Kenneth Branagh’s boisterous (and overbaked) adaptation of William Shakespeare’s comedy has one genuinely brilliant idea – casting Denzel Washington and Keanu Reeves as half-brothers. As Aragonian prince Don Pedro, the former conveys the natural ease and wisdom of a leader, while the almost-comically stoic latter actor makes for a compellingly embittered and conniving foil. On stage, Washington has done more prominent Bard roles – including Othello and Richard III – but here he’s a welcome, grounded counterpoint to the other actors’ impassioned histrionics.


‘Ricochet’ (1991)

Holy crap, when was the last time you watched this fever dream? Marketed as just another anonymous cop drama, this Joel Silver production is in truth a bug-nuts, over-the-top extravaganza about crazed killer John Lithgow taking revenge on the hero cop-turned-Assistant-D.A. who put him away. We’re talking white supremacist conspiracies, staged murders, doctored sex-tapes, forced-drug-addiction … the works. Oh, there’s also a scene early on where Denzel strips naked to apprehend a perp. Seriously, this is one of the lost cult movies of the 1990s. (Would it have a better our-cup-runneth-over reputation if someone gonzo like Nicolas Cage or Samuel L. Jackson had done it?) Washington strikes the right tone of cocksure bravery as it turns into bewilderment, psychosis, and rage as the movie goes through its many wild twists and turns.


‘Antwone Fisher’ (2002)

In his first directorial effort, Washington gave himself the unshowy role of the Navy psychiatrist whose empathy and patience help troubled sailor Antwone Fisher (Derek Luke) overcome his many resentment and rage issues. (The screenplay was written by the real Fisher.) Washington has to do a lot of listening here, and his calmness makes for an effective counterpoint to Luke’s bravura turn. The centered quality he brings to the role of a good man enhances everybody else around him.


‘2 Guns’ (2013)

For this colorful, underrated action flick (based on the underground Boom! Studios comic), Washington teamed up with Mark Wahlberg to play a pair of bank robbers who are both, unbeknownst to each other, undercover: he for the DEA, Wahlberg for Naval intelligence. But the double-crosses don’t stop there. Washington, as might be expected, plays the solemn, weathered anti-hero who’s been steeped in the world of drug runners and sleazebags for a bit too long; he makes a great foil for Wahlberg’s entertainingly unhinged antics. It’s a surprisingly solid buddy movie.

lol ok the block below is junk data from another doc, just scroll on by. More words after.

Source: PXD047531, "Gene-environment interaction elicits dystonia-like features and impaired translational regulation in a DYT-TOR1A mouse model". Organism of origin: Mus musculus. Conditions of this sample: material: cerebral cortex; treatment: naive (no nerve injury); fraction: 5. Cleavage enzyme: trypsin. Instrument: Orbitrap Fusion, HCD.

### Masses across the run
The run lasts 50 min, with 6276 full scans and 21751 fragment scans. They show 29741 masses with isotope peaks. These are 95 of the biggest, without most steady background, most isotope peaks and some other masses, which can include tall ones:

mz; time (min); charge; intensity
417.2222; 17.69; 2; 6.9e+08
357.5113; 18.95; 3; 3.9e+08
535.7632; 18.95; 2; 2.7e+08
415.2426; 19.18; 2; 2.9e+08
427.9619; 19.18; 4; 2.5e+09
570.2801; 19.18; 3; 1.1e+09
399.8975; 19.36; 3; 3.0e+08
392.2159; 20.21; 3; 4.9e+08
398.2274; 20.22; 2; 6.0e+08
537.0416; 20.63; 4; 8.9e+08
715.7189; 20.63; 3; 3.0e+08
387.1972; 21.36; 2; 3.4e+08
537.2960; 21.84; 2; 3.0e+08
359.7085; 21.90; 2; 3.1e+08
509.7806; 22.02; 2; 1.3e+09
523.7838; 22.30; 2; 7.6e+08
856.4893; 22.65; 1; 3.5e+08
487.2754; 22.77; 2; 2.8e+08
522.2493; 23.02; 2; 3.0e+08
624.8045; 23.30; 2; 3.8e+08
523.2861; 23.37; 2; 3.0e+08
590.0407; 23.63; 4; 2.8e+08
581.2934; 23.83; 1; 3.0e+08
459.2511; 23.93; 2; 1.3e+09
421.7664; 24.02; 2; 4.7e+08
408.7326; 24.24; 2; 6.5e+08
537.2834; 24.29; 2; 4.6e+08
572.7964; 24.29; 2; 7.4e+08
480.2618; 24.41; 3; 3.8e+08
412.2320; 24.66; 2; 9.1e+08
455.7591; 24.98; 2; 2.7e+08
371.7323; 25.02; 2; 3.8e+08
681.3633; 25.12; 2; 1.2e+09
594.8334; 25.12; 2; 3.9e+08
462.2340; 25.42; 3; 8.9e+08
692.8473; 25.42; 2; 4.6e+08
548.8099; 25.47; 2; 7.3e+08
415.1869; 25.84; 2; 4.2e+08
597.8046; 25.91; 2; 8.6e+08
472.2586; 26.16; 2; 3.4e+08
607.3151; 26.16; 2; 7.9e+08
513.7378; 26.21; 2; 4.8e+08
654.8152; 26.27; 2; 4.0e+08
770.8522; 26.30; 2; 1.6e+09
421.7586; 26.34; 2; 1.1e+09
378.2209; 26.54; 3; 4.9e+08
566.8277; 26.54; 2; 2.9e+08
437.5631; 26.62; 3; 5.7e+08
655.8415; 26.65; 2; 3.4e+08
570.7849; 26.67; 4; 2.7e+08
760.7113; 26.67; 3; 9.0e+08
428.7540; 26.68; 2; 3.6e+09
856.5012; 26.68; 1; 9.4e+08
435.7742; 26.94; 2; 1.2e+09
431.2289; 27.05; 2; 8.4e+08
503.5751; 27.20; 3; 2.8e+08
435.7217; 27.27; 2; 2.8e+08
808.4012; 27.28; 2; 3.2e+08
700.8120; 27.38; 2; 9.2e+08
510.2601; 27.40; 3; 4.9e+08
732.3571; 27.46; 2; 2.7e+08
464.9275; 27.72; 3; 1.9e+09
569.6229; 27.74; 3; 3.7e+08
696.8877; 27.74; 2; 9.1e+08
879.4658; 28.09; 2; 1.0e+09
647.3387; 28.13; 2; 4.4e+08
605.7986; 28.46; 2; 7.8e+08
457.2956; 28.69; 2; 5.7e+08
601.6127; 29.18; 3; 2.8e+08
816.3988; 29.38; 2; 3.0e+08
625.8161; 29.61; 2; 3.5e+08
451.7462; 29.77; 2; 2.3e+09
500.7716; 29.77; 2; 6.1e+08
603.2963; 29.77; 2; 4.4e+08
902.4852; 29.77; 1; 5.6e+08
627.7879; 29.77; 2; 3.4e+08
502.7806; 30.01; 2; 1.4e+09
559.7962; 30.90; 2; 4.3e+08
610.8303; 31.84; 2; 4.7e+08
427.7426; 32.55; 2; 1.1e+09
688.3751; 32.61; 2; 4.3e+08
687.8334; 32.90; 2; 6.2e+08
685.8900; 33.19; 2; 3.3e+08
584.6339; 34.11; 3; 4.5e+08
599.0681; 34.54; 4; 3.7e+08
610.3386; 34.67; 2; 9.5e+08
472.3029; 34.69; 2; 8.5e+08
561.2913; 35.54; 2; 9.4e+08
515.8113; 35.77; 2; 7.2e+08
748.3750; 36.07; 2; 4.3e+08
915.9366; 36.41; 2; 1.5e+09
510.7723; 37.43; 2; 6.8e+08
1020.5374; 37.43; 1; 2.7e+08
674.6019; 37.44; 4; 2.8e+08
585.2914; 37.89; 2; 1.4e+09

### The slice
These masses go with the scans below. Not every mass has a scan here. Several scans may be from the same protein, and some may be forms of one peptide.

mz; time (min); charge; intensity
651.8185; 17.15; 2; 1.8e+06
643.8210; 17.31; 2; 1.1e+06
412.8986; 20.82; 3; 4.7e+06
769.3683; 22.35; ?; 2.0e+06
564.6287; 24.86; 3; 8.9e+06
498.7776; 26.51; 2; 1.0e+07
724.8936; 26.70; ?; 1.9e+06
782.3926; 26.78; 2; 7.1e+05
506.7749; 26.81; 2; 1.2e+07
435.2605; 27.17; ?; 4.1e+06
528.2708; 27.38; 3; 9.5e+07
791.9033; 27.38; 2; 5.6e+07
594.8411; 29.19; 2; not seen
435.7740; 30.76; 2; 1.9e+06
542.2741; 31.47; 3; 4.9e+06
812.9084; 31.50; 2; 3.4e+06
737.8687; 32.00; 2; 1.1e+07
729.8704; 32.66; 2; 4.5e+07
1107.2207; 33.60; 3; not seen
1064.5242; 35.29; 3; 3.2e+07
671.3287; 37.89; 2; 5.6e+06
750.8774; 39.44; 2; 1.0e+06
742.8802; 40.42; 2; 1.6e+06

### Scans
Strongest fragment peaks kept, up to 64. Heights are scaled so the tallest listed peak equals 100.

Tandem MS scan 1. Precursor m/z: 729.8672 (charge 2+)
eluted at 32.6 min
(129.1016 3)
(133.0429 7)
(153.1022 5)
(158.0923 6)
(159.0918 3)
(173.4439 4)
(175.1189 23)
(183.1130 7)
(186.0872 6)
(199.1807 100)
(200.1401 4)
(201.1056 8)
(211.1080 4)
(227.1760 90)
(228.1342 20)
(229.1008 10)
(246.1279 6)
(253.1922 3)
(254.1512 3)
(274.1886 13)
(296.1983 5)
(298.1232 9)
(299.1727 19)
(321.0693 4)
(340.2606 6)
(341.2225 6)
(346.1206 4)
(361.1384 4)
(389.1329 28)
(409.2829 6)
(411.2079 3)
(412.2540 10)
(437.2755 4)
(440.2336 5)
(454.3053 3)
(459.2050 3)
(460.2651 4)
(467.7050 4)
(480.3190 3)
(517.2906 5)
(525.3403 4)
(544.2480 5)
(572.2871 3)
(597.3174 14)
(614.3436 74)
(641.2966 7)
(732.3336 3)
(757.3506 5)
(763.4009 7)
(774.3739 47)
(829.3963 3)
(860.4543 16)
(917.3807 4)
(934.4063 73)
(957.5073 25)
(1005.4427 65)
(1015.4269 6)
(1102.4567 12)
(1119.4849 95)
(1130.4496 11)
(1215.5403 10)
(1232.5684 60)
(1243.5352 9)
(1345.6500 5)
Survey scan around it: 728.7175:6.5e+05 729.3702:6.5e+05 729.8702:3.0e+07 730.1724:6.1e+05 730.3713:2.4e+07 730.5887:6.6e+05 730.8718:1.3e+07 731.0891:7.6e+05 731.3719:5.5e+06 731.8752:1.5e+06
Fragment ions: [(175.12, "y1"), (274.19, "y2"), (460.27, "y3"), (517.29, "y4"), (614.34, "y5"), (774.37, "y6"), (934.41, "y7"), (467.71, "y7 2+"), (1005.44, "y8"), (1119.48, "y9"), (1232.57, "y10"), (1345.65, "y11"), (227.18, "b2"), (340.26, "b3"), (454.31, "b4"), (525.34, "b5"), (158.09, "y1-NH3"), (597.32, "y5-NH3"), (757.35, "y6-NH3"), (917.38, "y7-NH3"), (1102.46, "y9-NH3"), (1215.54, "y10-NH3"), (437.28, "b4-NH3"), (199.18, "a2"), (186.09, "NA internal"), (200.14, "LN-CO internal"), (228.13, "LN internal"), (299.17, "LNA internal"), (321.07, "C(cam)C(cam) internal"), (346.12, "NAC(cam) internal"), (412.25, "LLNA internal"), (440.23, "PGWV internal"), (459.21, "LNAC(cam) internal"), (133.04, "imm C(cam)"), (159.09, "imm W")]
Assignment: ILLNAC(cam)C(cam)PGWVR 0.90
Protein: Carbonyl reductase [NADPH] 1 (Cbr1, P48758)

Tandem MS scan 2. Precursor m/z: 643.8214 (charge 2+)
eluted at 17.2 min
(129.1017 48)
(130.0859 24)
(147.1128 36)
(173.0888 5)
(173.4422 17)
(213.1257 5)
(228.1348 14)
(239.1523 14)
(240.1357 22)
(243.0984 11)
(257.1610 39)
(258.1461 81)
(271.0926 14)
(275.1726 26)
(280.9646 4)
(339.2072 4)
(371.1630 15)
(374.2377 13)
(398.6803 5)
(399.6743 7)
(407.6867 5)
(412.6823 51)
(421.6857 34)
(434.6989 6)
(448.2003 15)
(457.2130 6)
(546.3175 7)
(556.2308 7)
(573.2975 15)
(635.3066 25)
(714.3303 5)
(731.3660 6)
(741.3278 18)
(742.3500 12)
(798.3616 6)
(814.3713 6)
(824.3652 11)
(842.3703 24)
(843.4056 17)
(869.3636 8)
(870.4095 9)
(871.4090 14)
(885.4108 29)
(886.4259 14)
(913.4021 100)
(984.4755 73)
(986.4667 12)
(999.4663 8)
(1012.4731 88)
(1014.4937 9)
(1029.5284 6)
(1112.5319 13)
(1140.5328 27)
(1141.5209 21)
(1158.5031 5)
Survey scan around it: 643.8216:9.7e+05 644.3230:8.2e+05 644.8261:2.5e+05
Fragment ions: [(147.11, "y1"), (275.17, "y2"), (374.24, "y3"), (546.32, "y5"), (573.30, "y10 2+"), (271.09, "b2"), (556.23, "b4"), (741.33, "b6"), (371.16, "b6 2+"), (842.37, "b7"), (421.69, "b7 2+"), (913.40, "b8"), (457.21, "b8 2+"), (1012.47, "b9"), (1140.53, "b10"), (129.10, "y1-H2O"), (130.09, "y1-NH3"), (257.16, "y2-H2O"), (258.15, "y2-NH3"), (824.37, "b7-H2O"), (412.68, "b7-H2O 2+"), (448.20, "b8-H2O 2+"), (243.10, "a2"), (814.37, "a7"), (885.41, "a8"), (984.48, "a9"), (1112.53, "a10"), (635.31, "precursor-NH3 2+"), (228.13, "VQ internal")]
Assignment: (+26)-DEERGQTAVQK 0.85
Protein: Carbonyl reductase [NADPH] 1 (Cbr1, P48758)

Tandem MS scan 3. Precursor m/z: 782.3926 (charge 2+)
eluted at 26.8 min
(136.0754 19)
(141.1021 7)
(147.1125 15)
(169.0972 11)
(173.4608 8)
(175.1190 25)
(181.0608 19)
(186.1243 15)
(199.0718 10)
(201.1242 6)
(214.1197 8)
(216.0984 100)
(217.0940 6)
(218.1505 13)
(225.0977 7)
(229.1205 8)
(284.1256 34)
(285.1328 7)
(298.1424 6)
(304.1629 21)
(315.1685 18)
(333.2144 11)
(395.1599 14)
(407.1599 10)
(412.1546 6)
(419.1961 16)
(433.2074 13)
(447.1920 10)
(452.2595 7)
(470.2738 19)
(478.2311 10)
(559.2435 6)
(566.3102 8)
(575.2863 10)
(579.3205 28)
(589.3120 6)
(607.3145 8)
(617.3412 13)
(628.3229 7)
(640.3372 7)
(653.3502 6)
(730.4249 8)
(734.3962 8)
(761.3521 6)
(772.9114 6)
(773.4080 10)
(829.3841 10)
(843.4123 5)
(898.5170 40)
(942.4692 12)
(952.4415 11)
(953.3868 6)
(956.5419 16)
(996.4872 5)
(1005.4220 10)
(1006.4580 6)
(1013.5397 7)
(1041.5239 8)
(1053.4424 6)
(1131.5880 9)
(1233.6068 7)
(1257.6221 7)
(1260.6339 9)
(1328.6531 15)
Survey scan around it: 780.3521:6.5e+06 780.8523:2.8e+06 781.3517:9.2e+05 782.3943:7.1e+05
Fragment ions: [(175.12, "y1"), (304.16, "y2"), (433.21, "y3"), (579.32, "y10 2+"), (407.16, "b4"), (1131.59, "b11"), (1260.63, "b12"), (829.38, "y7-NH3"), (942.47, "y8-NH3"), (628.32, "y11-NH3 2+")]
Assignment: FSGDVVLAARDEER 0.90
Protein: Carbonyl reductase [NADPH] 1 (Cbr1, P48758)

‘Deja Vu’ (2006)

A terrorist blows up a ferry filled with sailors in New Orleans. Washington plays the ATF agent investigating the attack; thanks to a secret new government technology that allows him to peer a few days into the past (!), he discovers that a woman who’s body found in the attack had reportedly died prior to the explosion. Yes, he becomes romantically obsessed with her. And then the movie gets truly ludicrous. Never mind Tony Scott’s ADD-style direction; this is one of the most vulnerable performances the actor has ever given, which helps sell the truly bizarre plot. A lot.


‘Man on Fire’ (2004)

A high-point of the Denzel-Kills-Everybody genre, courtesy of Tony Scott. The star is a broke, alcoholic bodyguard hired to protect the young daughter (Dakota Fanning) of a rich Mexico City businessman. When she’s taken hostage, he tortures, maims, and slaughters his way through the country in order to find and punish those responsible. Washington invests this hero with real nobility, a broken man who knows he’s broken – and who finds meaning and grace in the most unexpected place, i.e. his raw thirst for revenge.


‘Remember the Titans’ (2000)